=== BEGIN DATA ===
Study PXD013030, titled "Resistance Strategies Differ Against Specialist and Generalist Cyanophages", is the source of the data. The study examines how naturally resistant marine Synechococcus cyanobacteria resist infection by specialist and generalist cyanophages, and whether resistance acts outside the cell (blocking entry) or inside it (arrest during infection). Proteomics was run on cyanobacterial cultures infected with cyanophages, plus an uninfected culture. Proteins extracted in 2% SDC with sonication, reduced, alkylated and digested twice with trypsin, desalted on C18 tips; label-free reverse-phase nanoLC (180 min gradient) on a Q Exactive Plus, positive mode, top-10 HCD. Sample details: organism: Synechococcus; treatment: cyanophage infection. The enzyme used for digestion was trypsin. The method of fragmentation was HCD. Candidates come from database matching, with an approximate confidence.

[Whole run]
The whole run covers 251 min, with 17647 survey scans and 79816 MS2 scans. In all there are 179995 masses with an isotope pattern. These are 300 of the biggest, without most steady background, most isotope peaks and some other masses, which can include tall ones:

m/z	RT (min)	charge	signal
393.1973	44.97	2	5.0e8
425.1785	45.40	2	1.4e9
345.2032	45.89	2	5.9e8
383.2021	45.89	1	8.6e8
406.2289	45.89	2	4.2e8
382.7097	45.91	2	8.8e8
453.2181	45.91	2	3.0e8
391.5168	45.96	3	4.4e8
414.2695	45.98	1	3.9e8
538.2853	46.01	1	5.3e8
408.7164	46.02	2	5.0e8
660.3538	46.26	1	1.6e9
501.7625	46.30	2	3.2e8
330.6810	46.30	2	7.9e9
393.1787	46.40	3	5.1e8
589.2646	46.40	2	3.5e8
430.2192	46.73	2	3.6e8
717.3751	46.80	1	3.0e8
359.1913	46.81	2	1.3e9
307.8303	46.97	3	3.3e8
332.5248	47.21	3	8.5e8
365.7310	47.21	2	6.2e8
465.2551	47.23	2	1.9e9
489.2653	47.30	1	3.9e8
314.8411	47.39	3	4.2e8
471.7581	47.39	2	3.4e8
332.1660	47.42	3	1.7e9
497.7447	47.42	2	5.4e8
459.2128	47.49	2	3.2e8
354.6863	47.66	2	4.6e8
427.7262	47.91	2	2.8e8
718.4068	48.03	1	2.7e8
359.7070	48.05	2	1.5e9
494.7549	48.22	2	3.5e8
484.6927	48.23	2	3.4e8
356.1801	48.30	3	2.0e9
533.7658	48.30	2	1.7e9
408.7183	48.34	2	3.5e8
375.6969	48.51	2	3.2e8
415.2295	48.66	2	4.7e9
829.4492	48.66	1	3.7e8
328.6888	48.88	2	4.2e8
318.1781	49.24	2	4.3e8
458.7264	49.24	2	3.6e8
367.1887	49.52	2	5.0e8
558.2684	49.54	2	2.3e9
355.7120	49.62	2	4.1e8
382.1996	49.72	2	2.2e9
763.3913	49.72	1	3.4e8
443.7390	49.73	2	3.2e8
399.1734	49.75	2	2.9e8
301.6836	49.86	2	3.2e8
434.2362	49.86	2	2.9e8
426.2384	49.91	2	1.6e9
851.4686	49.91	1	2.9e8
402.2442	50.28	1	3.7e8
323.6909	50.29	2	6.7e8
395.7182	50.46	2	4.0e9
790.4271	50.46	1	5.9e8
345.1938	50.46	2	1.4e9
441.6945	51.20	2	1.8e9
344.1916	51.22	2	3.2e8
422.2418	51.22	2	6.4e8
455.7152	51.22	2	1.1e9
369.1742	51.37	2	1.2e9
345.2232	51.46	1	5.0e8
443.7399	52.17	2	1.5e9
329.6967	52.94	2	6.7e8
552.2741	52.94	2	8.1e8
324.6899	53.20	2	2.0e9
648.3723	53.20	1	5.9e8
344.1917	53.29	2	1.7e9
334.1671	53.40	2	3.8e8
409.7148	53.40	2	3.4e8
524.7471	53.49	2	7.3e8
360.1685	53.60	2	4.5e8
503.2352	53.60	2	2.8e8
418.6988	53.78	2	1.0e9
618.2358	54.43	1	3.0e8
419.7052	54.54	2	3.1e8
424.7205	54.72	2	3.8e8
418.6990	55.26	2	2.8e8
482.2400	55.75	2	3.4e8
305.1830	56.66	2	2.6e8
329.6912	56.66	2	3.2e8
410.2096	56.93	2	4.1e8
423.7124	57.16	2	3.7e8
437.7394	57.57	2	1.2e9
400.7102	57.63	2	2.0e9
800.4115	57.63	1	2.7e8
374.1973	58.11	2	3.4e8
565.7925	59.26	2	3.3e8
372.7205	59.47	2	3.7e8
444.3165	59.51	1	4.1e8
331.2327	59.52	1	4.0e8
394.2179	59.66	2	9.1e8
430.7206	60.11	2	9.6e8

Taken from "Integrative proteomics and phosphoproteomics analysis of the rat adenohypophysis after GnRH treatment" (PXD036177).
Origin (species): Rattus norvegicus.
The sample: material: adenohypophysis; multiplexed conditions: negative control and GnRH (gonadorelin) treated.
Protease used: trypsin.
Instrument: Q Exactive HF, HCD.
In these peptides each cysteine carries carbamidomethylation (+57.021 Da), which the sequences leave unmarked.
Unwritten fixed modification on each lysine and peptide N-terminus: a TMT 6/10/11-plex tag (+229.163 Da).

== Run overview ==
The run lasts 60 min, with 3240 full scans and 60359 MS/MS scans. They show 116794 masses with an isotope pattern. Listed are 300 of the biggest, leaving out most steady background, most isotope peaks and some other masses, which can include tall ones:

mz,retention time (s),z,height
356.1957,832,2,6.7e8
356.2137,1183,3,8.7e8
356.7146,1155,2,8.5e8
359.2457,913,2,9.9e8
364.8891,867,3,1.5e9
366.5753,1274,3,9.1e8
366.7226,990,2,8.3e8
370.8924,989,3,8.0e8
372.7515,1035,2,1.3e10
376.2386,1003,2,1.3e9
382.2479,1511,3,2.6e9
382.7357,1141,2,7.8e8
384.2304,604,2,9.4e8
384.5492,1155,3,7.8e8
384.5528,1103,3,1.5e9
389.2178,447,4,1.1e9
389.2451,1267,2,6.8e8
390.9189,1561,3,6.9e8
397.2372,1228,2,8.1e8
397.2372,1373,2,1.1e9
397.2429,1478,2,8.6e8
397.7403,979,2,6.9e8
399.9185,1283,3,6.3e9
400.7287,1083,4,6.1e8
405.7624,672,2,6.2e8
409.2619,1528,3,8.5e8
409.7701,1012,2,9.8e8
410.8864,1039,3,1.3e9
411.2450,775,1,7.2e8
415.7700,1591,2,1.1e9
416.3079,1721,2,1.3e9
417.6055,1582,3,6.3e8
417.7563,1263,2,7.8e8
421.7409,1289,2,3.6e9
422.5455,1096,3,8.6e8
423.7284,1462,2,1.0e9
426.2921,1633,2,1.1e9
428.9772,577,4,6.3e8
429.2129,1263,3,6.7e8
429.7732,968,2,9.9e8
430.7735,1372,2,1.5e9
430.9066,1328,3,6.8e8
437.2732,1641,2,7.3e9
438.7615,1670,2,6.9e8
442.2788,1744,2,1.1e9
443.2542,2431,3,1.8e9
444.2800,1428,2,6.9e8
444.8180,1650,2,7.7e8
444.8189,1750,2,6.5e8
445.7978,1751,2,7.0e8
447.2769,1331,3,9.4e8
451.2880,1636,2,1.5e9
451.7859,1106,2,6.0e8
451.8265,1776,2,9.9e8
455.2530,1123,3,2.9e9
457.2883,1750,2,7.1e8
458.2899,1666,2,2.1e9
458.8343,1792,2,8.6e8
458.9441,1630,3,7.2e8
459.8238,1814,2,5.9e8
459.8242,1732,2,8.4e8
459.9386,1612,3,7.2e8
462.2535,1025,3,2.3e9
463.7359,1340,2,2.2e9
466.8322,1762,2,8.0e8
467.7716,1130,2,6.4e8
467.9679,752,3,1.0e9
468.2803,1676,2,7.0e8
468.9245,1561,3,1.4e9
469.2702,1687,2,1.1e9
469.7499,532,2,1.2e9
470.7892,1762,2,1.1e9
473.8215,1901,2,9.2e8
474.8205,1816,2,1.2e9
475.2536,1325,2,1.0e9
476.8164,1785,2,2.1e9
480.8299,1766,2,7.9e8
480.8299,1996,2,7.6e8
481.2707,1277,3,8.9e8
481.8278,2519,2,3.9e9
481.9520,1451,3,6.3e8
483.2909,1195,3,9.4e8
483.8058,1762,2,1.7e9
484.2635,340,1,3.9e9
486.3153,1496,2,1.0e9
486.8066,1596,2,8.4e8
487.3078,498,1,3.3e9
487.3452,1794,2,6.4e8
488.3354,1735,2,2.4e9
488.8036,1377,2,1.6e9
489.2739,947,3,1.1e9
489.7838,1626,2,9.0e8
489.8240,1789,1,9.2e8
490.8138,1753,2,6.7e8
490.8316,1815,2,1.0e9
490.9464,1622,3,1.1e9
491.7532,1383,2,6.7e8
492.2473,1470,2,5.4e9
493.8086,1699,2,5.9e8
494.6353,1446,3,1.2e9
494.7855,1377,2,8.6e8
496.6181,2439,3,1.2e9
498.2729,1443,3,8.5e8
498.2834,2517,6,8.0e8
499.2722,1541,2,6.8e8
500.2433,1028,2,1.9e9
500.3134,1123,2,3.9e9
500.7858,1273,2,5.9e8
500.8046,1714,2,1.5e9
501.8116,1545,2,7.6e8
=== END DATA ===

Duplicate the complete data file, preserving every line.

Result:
Study PXD013030, titled "Resistance Strategies Differ Against Specialist and Generalist Cyanophages", is the source of the data. The study examines how naturally resistant marine Synechococcus cyanobacteria resist infection by specialist and generalist cyanophages, and whether resistance acts outside the cell (blocking entry) or inside it (arrest during infection). Proteomics was run on cyanobacterial cultures infected with cyanophages, plus an uninfected culture. Proteins extracted in 2% SDC with sonication, reduced, alkylated and digested twice with trypsin, desalted on C18 tips; label-free reverse-phase nanoLC (180 min gradient) on a Q Exactive Plus, positive mode, top-10 HCD. Sample details: organism: Synechococcus; treatment: cyanophage infection. The enzyme used for digestion was trypsin. The method of fragmentation was HCD. Candidates come from database matching, with an approximate confidence.

[Whole run]
The whole run covers 251 min, with 17647 survey scans and 79816 MS2 scans. In all there are 179995 masses with an isotope pattern. These are 300 of the biggest, without most steady background, most isotope peaks and some other masses, which can include tall ones:

m/z	RT (min)	charge	signal
393.1973	44.97	2	5.0e8
425.1785	45.40	2	1.4e9
345.2032	45.89	2	5.9e8
383.2021	45.89	1	8.6e8
406.2289	45.89	2	4.2e8
382.7097	45.91	2	8.8e8
453.2181	45.91	2	3.0e8
391.5168	45.96	3	4.4e8
414.2695	45.98	1	3.9e8
538.2853	46.01	1	5.3e8
408.7164	46.02	2	5.0e8
660.3538	46.26	1	1.6e9
501.7625	46.30	2	3.2e8
330.6810	46.30	2	7.9e9
393.1787	46.40	3	5.1e8
589.2646	46.40	2	3.5e8
430.2192	46.73	2	3.6e8
717.3751	46.80	1	3.0e8
359.1913	46.81	2	1.3e9
307.8303	46.97	3	3.3e8
332.5248	47.21	3	8.5e8
365.7310	47.21	2	6.2e8
465.2551	47.23	2	1.9e9
489.2653	47.30	1	3.9e8
314.8411	47.39	3	4.2e8
471.7581	47.39	2	3.4e8
332.1660	47.42	3	1.7e9
497.7447	47.42	2	5.4e8
459.2128	47.49	2	3.2e8
354.6863	47.66	2	4.6e8
427.7262	47.91	2	2.8e8
718.4068	48.03	1	2.7e8
359.7070	48.05	2	1.5e9
494.7549	48.22	2	3.5e8
484.6927	48.23	2	3.4e8
356.1801	48.30	3	2.0e9
533.7658	48.30	2	1.7e9
408.7183	48.34	2	3.5e8
375.6969	48.51	2	3.2e8
415.2295	48.66	2	4.7e9
829.4492	48.66	1	3.7e8
328.6888	48.88	2	4.2e8
318.1781	49.24	2	4.3e8
458.7264	49.24	2	3.6e8
367.1887	49.52	2	5.0e8
558.2684	49.54	2	2.3e9
355.7120	49.62	2	4.1e8
382.1996	49.72	2	2.2e9
763.3913	49.72	1	3.4e8
443.7390	49.73	2	3.2e8
399.1734	49.75	2	2.9e8
301.6836	49.86	2	3.2e8
434.2362	49.86	2	2.9e8
426.2384	49.91	2	1.6e9
851.4686	49.91	1	2.9e8
402.2442	50.28	1	3.7e8
323.6909	50.29	2	6.7e8
395.7182	50.46	2	4.0e9
790.4271	50.46	1	5.9e8
345.1938	50.46	2	1.4e9
441.6945	51.20	2	1.8e9
344.1916	51.22	2	3.2e8
422.2418	51.22	2	6.4e8
455.7152	51.22	2	1.1e9
369.1742	51.37	2	1.2e9
345.2232	51.46	1	5.0e8
443.7399	52.17	2	1.5e9
329.6967	52.94	2	6.7e8
552.2741	52.94	2	8.1e8
324.6899	53.20	2	2.0e9
648.3723	53.20	1	5.9e8
344.1917	53.29	2	1.7e9
334.1671	53.40	2	3.8e8
409.7148	53.40	2	3.4e8
524.7471	53.49	2	7.3e8
360.1685	53.60	2	4.5e8
503.2352	53.60	2	2.8e8
418.6988	53.78	2	1.0e9
618.2358	54.43	1	3.0e8
419.7052	54.54	2	3.1e8
424.7205	54.72	2	3.8e8
418.6990	55.26	2	2.8e8
482.2400	55.75	2	3.4e8
305.1830	56.66	2	2.6e8
329.6912	56.66	2	3.2e8
410.2096	56.93	2	4.1e8
423.7124	57.16	2	3.7e8
437.7394	57.57	2	1.2e9
400.7102	57.63	2	2.0e9
800.4115	57.63	1	2.7e8
374.1973	58.11	2	3.4e8
565.7925	59.26	2	3.3e8
372.7205	59.47	2	3.7e8
444.3165	59.51	1	4.1e8
331.2327	59.52	1	4.0e8
394.2179	59.66	2	9.1e8
430.7206	60.11	2	9.6e8

Taken from "Integrative proteomics and phosphoproteomics analysis of the rat adenohypophysis after GnRH treatment" (PXD036177).
Origin (species): Rattus norvegicus.
The sample: material: adenohypophysis; multiplexed conditions: negative control and GnRH (gonadorelin) treated.
Protease used: trypsin.
Instrument: Q Exactive HF, HCD.
In these peptides each cysteine carries carbamidomethylation (+57.021 Da), which the sequences leave unmarked.
Unwritten fixed modification on each lysine and peptide N-terminus: a TMT 6/10/11-plex tag (+229.163 Da).

== Run overview ==
The run lasts 60 min, with 3240 full scans and 60359 MS/MS scans. They show 116794 masses with an isotope pattern. Listed are 300 of the biggest, leaving out most steady background, most isotope peaks and some other masses, which can include tall ones:

mz,retention time (s),z,height
356.1957,832,2,6.7e8
356.2137,1183,3,8.7e8
356.7146,1155,2,8.5e8
359.2457,913,2,9.9e8
364.8891,867,3,1.5e9
366.5753,1274,3,9.1e8
366.7226,990,2,8.3e8
370.8924,989,3,8.0e8
372.7515,1035,2,1.3e10
376.2386,1003,2,1.3e9
382.2479,1511,3,2.6e9
382.7357,1141,2,7.8e8
384.2304,604,2,9.4e8
384.5492,1155,3,7.8e8
384.5528,1103,3,1.5e9
389.2178,447,4,1.1e9
389.2451,1267,2,6.8e8
390.9189,1561,3,6.9e8
397.2372,1228,2,8.1e8
397.2372,1373,2,1.1e9
397.2429,1478,2,8.6e8
397.7403,979,2,6.9e8
399.9185,1283,3,6.3e9
400.7287,1083,4,6.1e8
405.7624,672,2,6.2e8
409.2619,1528,3,8.5e8
409.7701,1012,2,9.8e8
410.8864,1039,3,1.3e9
411.2450,775,1,7.2e8
415.7700,1591,2,1.1e9
416.3079,1721,2,1.3e9
417.6055,1582,3,6.3e8
417.7563,1263,2,7.8e8
421.7409,1289,2,3.6e9
422.5455,1096,3,8.6e8
423.7284,1462,2,1.0e9
426.2921,1633,2,1.1e9
428.9772,577,4,6.3e8
429.2129,1263,3,6.7e8
429.7732,968,2,9.9e8
430.7735,1372,2,1.5e9
430.9066,1328,3,6.8e8
437.2732,1641,2,7.3e9
438.7615,1670,2,6.9e8
442.2788,1744,2,1.1e9
443.2542,2431,3,1.8e9
444.2800,1428,2,6.9e8
444.8180,1650,2,7.7e8
444.8189,1750,2,6.5e8
445.7978,1751,2,7.0e8
447.2769,1331,3,9.4e8
451.2880,1636,2,1.5e9
451.7859,1106,2,6.0e8
451.8265,1776,2,9.9e8
455.2530,1123,3,2.9e9
457.2883,1750,2,7.1e8
458.2899,1666,2,2.1e9
458.8343,1792,2,8.6e8
458.9441,1630,3,7.2e8
459.8238,1814,2,5.9e8
459.8242,1732,2,8.4e8
459.9386,1612,3,7.2e8
462.2535,1025,3,2.3e9
463.7359,1340,2,2.2e9
466.8322,1762,2,8.0e8
467.7716,1130,2,6.4e8
467.9679,752,3,1.0e9
468.2803,1676,2,7.0e8
468.9245,1561,3,1.4e9
469.2702,1687,2,1.1e9
469.7499,532,2,1.2e9
470.7892,1762,2,1.1e9
473.8215,1901,2,9.2e8
474.8205,1816,2,1.2e9
475.2536,1325,2,1.0e9
476.8164,1785,2,2.1e9
480.8299,1766,2,7.9e8
480.8299,1996,2,7.6e8
481.2707,1277,3,8.9e8
481.8278,2519,2,3.9e9
481.9520,1451,3,6.3e8
483.2909,1195,3,9.4e8
483.8058,1762,2,1.7e9
484.2635,340,1,3.9e9
486.3153,1496,2,1.0e9
486.8066,1596,2,8.4e8
487.3078,498,1,3.3e9
487.3452,1794,2,6.4e8
488.3354,1735,2,2.4e9
488.8036,1377,2,1.6e9
489.2739,947,3,1.1e9
489.7838,1626,2,9.0e8
489.8240,1789,1,9.2e8
490.8138,1753,2,6.7e8
490.8316,1815,2,1.0e9
490.9464,1622,3,1.1e9
491.7532,1383,2,6.7e8
492.2473,1470,2,5.4e9
493.8086,1699,2,5.9e8
494.6353,1446,3,1.2e9
494.7855,1377,2,8.6e8
496.6181,2439,3,1.2e9
498.2729,1443,3,8.5e8
498.2834,2517,6,8.0e8
499.2722,1541,2,6.8e8
500.2433,1028,2,1.9e9
500.3134,1123,2,3.9e9
500.7858,1273,2,5.9e8
500.8046,1714,2,1.5e9
501.8116,1545,2,7.6e8